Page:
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Widespread drought expected to persist across the West this winter

According to NOAA's newly released winter forecast for the U.S., no end to the extreme drought is in sight.

Little relief is expected for farmers, ranchers and reservoirs this winter in the Western U.S., as extreme drought is forecast to continue plaguing the region. 

That’s according to forecasters with the National Oceanic and Atmospheric Administration, who predict "widespread extreme drought to persist across much of the West," according to Jon Gottschalck, chief of the operational prediction branch at NOAA’s Climate Prediction Center.

NOAA on Thursday outlined its expectations for winter conditions across the U.S.

"We’re going on our third year of this extreme drought for much of the Western U.S.," said Brad Pugh, the operational drought lead with NOAA’s Climate Prediction Center. "It’s adversely affecting agriculture, increasing wildfire danger and has impacts on tourism as well."

A man walks by a formerly sunken boat at the Lake Mead National Recreation Area
A man walks by a formerly sunken boat at the Lake Mead National Recreation Area near Boulder City, Nev. on June 22.John Locher / AP file

Drought conditions are at their most extreme in Central California, where NOAA predicts warmer temperatures and less than normal precipitation throughout the winter. The same prediction applies to much of the South, including the Gulf Coast.

Drought conditions this winter are expected to impact the middle and lower Mississippi River valley as well, where low water levels have already led barges to get stuck in mud and caused disruptions to shipping and recreational boating.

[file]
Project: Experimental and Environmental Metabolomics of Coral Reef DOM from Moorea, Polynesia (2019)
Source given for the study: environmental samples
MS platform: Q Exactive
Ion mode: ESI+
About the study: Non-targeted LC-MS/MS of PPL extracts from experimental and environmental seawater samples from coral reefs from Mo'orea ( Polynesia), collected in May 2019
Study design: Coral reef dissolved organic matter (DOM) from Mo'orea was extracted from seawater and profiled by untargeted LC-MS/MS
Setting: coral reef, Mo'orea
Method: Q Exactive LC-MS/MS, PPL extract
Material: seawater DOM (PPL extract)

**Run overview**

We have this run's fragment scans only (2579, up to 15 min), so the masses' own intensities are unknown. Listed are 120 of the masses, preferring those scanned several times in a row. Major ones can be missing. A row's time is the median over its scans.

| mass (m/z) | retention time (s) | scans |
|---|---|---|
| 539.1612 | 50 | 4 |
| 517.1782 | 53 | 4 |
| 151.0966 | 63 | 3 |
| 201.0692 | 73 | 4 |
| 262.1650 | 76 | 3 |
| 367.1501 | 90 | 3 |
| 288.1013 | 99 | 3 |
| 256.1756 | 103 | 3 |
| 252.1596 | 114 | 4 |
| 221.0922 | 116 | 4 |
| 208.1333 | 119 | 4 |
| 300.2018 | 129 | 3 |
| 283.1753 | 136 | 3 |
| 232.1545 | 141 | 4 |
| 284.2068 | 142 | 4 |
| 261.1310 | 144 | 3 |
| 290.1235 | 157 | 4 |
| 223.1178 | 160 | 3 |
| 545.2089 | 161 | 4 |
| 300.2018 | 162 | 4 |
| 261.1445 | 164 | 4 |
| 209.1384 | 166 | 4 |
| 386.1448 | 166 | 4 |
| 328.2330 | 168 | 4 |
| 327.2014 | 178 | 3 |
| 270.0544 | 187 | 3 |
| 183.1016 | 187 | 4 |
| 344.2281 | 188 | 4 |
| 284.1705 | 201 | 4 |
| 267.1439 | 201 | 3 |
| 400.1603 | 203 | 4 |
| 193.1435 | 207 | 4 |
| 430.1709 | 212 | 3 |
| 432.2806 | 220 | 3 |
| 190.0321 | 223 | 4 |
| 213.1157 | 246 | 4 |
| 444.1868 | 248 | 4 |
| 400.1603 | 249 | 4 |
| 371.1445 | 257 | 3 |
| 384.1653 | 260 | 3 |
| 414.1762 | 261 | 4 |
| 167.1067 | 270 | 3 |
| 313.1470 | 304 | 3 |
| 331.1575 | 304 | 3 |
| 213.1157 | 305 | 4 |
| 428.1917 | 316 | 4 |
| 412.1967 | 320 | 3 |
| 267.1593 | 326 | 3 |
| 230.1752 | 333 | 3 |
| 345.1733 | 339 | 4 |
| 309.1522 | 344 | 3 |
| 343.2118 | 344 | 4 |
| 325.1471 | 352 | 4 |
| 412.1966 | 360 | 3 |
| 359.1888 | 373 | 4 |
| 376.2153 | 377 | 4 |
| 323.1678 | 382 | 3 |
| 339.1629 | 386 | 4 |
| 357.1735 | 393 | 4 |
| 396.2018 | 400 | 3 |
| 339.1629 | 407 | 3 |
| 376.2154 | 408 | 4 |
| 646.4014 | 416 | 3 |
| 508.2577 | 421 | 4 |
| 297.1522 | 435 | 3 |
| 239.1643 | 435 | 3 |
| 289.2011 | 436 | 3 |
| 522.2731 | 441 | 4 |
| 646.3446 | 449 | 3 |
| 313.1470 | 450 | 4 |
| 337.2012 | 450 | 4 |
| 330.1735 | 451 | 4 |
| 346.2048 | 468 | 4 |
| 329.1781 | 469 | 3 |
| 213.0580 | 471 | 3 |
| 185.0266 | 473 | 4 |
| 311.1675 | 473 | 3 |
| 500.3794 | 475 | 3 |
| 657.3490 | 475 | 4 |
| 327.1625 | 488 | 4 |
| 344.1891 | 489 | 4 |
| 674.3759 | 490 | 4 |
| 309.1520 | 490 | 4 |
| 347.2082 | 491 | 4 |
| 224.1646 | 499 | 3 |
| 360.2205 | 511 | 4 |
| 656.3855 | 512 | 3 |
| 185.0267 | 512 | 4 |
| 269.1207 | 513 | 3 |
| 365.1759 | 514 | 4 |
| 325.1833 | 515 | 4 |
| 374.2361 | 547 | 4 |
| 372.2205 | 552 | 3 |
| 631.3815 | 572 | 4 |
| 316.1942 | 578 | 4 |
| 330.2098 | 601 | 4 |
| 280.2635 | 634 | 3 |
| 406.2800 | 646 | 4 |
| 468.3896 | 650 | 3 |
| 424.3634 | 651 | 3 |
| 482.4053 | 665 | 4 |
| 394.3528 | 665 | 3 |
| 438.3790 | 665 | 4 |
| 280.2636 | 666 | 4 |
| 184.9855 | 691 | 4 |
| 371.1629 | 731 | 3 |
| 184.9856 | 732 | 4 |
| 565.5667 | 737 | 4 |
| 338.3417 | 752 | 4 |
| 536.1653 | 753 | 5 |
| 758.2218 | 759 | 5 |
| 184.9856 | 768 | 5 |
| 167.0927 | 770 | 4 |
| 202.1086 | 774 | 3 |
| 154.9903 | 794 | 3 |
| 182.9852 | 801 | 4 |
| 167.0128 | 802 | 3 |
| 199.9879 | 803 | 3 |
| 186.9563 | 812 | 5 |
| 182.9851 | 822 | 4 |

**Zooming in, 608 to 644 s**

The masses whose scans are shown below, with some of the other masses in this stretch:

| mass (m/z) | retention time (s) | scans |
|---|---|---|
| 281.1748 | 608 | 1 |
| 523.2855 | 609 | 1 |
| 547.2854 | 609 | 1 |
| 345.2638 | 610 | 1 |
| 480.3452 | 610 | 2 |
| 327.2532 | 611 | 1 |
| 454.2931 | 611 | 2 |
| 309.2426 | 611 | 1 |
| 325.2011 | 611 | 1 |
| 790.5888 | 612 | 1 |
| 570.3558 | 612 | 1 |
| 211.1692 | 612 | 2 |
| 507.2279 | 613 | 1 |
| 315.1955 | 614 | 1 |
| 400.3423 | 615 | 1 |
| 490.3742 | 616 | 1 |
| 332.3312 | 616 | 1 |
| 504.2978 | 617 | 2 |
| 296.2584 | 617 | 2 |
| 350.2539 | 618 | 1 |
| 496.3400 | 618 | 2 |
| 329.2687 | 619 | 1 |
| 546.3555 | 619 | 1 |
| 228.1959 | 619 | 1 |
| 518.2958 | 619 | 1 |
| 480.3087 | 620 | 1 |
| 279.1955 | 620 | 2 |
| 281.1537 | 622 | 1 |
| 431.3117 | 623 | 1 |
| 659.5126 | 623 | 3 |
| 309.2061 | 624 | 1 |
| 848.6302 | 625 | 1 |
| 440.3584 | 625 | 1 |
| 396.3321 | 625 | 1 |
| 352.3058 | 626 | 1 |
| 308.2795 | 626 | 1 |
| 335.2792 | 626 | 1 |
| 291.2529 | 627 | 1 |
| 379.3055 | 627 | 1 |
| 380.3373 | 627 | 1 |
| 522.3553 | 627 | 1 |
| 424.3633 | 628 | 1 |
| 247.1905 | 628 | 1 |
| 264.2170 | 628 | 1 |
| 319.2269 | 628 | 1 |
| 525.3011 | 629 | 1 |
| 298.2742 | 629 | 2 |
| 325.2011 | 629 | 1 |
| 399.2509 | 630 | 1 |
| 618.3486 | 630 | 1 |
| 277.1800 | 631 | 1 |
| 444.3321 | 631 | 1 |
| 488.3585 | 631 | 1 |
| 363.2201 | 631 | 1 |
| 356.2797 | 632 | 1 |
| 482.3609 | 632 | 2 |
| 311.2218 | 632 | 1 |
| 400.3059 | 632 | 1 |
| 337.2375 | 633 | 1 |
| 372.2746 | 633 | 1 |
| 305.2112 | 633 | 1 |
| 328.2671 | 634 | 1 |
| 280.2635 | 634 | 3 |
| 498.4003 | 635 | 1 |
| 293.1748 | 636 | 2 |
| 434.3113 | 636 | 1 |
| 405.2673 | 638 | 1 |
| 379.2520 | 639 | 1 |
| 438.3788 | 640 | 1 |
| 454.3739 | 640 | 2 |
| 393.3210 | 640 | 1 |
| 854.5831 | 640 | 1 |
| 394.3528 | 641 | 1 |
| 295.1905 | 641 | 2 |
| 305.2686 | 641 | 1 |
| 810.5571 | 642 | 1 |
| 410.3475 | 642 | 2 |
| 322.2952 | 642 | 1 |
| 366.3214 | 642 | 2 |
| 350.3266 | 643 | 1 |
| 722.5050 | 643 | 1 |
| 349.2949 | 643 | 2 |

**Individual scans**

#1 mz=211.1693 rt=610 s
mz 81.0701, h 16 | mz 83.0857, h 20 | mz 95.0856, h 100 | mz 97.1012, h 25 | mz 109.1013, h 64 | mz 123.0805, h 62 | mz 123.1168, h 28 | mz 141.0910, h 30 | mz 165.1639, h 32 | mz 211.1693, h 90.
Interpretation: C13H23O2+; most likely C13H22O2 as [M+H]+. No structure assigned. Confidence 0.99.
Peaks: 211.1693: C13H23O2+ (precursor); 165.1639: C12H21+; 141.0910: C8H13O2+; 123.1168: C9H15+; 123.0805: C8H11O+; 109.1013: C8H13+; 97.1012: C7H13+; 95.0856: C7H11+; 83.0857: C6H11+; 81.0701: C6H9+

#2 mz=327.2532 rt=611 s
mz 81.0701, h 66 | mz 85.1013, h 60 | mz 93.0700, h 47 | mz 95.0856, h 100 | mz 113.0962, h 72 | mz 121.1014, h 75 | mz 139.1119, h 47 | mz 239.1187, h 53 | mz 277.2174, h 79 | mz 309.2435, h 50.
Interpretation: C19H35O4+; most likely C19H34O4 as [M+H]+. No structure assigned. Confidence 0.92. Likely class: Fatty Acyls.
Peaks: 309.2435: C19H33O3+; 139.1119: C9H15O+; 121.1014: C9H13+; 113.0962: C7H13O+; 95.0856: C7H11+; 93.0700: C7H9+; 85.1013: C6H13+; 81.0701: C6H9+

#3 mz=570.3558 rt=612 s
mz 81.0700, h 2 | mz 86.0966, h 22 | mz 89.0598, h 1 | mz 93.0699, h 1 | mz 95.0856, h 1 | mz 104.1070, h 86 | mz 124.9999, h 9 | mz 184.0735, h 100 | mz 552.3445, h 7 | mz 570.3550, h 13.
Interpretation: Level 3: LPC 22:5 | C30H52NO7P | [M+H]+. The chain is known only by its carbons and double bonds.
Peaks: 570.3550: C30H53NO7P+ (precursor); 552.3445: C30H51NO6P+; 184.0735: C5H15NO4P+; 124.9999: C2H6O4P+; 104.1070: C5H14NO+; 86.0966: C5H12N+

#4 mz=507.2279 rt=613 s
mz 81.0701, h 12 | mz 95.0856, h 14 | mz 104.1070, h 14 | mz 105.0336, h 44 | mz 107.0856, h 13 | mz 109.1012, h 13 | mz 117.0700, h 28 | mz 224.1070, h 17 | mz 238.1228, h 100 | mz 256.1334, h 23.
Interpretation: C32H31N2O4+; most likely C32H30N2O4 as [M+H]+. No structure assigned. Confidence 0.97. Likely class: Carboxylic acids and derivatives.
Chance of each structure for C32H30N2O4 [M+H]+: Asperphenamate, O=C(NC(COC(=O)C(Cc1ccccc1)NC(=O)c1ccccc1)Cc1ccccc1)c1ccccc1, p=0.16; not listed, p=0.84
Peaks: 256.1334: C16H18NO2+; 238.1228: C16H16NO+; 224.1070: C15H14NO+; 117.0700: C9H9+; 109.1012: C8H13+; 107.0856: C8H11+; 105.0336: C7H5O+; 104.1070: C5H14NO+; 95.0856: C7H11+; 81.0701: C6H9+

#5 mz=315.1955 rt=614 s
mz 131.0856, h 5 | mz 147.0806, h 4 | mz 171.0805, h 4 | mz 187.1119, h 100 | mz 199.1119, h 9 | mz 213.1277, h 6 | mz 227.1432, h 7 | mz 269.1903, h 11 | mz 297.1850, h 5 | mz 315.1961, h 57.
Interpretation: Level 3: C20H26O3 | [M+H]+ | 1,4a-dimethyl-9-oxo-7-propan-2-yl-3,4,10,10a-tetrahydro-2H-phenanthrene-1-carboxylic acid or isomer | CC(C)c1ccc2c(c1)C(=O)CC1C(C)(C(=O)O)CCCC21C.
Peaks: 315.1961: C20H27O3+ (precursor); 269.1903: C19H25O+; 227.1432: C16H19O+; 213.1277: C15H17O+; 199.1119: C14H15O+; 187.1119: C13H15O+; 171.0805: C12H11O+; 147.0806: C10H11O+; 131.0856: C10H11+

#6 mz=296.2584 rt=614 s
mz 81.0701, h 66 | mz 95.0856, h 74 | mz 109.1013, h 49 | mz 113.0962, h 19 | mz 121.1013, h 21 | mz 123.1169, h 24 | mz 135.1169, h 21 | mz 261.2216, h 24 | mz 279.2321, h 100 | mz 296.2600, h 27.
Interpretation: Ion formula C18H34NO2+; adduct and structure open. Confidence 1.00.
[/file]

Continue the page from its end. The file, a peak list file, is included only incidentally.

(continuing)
Nearly 50% of the U.S. is in drought, according to the National Integrated Drought Information System, and more than one-third of the country’s population lives in areas affected by drought.

Drought conditions have already drained reservoirs critical for drinking water supply, forced cutbacks on water use in the Colorado River and threatened farmers’ livelihoods.

NOAA is predicting a third consecutive winter of La Niña, an atmospheric pattern that drives the probability of precipitation. It’s only the third time on record that three seasons of La Niña have occurred consecutively. 

New research suggests climate change might be influencing circulation in a way that favors La Niña in the short term

At higher latitudes, the pattern could make for a wet, frigid winter.

NOAA is expecting below-normal temperatures and wet conditions in the Pacific Northwest and the western Great Lakes, which could bring more snow to both regions. That should help relieve drought conditions in those areas.

The Northern Rockies and the Ohio Valley are also expected to receive more than their usual dose of rainfall. 

The Atlantic seaboard can look forward to a warmer winter, if NOAA's predictions hold. However, the agency's seasonal outlooks are based on probabilities and are not always reliable indicators of what winter will bring.